RICHARD BRANSON: How A Canceled Flight Led To The World’s Greatest Travel Empire
Richard Branson may be known as the world’s greatest entrepreneur, but his innovative thinking in the field of travel sets him apart as a true visionary.
He has embraced the mantra of “think big” more than any other entrepreneur out there — often leading to great success, but occasionally to great failure.
Fortunately, he’s not afraid of failure, instead he uses it as a catalyst for innovation.
Take, for example, the story of Branson’s first plunge into the airline industry, which he recounts in his autobiography.
Branson and his future wife, Joan, were traveling to Puerto Rico when their flight was canceled, leaving them and hundreds of other passengers stranded at a small island airport.
So Branson picked up a phone and tracked down a chartered plane. He divided the cost of the plane by the number of seats, and charged the stranded passengers $39 to rebook their seats.
When an acquaintance approached him months later with the idea for a transatlantic airline company, Branson seized the opportunity.
Branson was not a natural student, but he was an entrepreneurial whiz at a young age.
Born in London in 1950, his earliest business ventures included growing Christmas trees and breeding budgerigars.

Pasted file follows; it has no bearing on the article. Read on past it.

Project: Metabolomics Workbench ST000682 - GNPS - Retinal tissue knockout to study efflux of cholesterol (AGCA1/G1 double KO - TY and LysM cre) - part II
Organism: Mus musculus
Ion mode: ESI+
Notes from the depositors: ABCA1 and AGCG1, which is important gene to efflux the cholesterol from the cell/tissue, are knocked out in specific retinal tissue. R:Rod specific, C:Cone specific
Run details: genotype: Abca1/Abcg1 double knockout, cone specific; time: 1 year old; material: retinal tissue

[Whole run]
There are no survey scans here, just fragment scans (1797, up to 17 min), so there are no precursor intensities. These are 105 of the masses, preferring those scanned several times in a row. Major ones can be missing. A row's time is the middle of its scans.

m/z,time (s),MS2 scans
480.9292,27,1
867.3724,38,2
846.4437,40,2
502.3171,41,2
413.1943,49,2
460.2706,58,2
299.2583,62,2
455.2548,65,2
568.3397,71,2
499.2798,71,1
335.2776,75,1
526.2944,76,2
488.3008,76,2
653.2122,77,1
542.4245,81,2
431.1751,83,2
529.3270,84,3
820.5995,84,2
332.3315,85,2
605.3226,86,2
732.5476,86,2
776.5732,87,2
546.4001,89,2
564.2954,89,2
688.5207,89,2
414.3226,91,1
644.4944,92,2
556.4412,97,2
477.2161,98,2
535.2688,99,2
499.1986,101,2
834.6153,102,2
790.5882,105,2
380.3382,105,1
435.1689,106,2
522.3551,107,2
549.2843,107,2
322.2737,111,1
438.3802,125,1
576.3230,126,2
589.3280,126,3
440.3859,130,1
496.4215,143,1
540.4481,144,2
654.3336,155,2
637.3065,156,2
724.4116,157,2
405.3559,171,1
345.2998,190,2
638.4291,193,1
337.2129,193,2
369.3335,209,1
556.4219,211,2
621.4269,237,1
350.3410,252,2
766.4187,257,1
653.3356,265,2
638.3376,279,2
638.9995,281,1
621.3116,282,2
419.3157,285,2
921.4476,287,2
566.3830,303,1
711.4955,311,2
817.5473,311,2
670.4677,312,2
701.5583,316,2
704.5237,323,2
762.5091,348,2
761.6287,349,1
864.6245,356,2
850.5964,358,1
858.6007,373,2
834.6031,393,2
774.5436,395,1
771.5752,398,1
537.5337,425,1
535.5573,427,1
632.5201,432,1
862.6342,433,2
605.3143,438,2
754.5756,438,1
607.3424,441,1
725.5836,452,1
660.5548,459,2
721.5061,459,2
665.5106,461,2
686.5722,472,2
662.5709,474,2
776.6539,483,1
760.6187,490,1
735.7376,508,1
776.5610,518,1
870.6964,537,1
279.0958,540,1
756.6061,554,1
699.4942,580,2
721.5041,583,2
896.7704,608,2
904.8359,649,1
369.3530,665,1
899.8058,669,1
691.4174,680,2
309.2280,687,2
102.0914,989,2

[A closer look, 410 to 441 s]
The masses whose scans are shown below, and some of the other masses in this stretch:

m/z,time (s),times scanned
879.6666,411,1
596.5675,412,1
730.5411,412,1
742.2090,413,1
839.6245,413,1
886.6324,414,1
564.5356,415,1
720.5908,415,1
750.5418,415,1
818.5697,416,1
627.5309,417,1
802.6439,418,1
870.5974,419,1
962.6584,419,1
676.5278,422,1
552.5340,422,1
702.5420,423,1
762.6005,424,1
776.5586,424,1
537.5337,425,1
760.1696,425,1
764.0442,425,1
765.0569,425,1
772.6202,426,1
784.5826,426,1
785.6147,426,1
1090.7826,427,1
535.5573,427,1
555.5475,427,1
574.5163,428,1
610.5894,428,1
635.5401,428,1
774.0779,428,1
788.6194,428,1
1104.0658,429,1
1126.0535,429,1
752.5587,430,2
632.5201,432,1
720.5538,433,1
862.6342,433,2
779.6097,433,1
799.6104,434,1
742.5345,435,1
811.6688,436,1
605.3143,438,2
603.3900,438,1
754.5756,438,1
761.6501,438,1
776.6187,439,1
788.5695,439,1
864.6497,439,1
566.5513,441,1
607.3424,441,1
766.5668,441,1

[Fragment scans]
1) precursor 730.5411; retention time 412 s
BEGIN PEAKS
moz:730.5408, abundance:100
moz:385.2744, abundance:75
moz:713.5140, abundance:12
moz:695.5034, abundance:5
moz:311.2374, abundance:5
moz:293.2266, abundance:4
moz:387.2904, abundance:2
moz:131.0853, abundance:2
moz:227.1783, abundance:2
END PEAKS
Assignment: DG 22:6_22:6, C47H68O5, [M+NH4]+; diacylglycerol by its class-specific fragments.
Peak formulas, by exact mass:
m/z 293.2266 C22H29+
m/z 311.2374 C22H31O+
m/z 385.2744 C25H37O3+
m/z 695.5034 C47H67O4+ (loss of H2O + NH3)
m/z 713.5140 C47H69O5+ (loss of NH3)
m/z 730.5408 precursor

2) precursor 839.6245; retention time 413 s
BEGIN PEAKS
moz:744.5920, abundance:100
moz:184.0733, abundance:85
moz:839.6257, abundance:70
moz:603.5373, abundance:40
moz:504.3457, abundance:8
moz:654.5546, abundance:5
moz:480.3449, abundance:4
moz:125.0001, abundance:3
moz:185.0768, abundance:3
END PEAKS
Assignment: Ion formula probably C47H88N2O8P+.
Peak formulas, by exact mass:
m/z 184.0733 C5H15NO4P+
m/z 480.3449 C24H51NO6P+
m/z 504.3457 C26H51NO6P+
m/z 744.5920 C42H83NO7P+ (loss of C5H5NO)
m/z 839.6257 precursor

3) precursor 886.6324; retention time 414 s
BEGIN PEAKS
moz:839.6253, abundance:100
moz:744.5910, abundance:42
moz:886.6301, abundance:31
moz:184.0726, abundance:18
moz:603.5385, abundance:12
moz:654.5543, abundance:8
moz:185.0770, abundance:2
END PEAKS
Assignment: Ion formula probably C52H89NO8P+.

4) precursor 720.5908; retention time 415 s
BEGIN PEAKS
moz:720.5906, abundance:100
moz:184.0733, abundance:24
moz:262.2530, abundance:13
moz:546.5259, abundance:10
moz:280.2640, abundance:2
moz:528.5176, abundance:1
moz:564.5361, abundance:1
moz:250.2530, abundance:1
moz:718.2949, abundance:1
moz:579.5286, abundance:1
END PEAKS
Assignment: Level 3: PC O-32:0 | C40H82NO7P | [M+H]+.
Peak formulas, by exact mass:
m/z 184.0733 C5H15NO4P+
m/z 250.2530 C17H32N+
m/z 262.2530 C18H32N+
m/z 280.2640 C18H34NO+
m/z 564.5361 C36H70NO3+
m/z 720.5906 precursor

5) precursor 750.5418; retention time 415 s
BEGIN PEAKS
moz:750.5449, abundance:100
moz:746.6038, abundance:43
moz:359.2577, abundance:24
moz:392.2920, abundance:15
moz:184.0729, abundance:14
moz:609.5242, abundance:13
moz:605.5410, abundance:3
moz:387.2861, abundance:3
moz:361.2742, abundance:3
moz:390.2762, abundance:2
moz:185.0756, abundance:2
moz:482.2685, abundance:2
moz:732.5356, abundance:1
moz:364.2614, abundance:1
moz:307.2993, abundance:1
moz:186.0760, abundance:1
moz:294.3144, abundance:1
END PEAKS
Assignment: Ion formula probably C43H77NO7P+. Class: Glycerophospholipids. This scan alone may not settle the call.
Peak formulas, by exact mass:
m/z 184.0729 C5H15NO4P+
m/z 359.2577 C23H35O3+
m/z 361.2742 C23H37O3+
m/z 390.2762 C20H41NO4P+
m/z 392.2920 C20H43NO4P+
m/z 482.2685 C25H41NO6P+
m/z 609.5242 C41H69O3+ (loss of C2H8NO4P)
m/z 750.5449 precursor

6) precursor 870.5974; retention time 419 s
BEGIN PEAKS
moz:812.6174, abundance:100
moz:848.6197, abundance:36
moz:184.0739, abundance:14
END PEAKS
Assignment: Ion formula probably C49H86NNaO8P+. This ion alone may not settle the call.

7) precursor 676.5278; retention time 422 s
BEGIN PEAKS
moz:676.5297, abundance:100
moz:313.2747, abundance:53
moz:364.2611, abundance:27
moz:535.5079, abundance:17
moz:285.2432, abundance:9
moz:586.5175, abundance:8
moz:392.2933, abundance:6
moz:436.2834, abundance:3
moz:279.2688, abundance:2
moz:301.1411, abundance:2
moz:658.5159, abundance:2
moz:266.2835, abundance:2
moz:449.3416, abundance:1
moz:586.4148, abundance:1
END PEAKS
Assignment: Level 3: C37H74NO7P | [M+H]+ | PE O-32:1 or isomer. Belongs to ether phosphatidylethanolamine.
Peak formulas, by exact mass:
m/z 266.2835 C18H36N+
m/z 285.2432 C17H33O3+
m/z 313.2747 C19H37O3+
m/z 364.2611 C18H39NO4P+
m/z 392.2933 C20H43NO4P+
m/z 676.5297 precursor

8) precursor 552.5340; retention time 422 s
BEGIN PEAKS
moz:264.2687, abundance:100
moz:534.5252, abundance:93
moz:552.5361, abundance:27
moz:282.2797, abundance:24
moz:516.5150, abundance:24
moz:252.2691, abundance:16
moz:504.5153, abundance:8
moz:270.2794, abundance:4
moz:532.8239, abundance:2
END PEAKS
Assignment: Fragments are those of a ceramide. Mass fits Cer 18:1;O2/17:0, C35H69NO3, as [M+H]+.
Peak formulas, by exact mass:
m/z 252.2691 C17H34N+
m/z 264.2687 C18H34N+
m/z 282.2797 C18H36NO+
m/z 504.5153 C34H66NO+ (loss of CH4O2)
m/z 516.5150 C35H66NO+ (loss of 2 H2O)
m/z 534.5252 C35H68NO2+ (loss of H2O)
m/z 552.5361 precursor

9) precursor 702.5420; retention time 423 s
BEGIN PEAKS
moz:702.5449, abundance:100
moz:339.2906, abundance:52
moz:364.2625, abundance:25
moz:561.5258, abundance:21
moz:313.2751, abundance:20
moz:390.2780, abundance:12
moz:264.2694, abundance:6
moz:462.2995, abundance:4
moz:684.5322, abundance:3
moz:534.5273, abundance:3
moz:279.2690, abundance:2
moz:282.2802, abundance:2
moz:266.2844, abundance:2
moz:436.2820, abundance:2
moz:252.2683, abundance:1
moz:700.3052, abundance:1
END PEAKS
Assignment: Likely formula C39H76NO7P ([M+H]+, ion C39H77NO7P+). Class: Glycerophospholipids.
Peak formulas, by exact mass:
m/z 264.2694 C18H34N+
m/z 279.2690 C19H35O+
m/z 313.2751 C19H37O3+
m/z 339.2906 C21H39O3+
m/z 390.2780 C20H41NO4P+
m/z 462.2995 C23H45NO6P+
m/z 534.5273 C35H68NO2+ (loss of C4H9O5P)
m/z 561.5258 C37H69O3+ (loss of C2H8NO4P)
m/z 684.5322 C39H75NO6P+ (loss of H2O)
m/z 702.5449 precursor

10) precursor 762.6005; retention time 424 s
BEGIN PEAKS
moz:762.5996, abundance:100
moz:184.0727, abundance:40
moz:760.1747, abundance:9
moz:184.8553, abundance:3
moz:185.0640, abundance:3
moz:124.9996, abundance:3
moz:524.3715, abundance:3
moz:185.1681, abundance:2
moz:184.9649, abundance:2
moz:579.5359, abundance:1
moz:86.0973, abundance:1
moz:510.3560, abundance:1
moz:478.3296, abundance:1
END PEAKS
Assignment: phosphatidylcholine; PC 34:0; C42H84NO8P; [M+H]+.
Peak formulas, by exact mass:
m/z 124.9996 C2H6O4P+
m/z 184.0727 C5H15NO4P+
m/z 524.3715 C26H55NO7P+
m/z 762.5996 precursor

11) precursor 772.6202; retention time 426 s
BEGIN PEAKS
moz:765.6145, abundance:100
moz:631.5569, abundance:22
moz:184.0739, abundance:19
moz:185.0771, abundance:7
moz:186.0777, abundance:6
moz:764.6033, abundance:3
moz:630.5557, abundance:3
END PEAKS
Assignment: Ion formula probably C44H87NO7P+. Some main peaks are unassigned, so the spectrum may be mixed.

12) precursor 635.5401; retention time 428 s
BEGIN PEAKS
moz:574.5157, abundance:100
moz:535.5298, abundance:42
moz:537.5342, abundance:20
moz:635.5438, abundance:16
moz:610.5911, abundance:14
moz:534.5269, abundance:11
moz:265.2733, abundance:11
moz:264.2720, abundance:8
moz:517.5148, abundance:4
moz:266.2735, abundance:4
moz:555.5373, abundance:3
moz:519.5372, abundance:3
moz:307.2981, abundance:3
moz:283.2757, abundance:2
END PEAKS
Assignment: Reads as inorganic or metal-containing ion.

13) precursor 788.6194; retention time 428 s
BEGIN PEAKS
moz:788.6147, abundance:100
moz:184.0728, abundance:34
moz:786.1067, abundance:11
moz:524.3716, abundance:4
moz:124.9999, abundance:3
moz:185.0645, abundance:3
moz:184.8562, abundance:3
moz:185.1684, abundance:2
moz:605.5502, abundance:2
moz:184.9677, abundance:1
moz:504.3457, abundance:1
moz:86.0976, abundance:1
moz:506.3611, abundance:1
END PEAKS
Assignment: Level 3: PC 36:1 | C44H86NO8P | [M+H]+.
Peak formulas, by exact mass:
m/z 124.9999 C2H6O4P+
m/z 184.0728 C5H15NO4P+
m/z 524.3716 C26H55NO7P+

He launched Student magazine as a 16-year-old; the magazine evolved into a mail-order record company, which evolved into a chain of record shops, which evolved into a recording studio and record label that eventually became the basis for the Virgin empire.
When it came to promoting his companies, Branson was never afraid to go all-out.
He performed a series of daring feats to raise awareness of Virgin Atlantic, including an attempt to break the transatlantic speed record via powerboat (he eventually succeeded). He also became the first person (along with Per Lindstrom) to cross both the Atlantic and Pacific oceans in a hot air balloon.
As new opportunities arose in the airline industry, Branson expanded his holdings. At various times, he has bought or launched (and occasionally sold) airlines in Belgium, Australia, Nigeria, the United States, and elsewhere.
Airlines bearing the Virgin name may be the most recognizable component of Branson’s travel empire, but the entrepreneur is also operates a railroad company in Britain. That venture was inspired by a trip on Japan’s high-speed rail.
Of course, the biggest buzz generator in Branson’s travel portfolio is Virgin Galactic, the space travel company that claims it will soon start transporting tourists into sub-orbital space for $200,000 a pop.
And through his newest venture, Virgin Galactic, the entrepreneur seeks to explore the deepest trenches of the ocean.
By “thinking bigger” than anyone else, Branson has created an unparalleled travel empire that extends from from land to sky, and from ocean to outer space.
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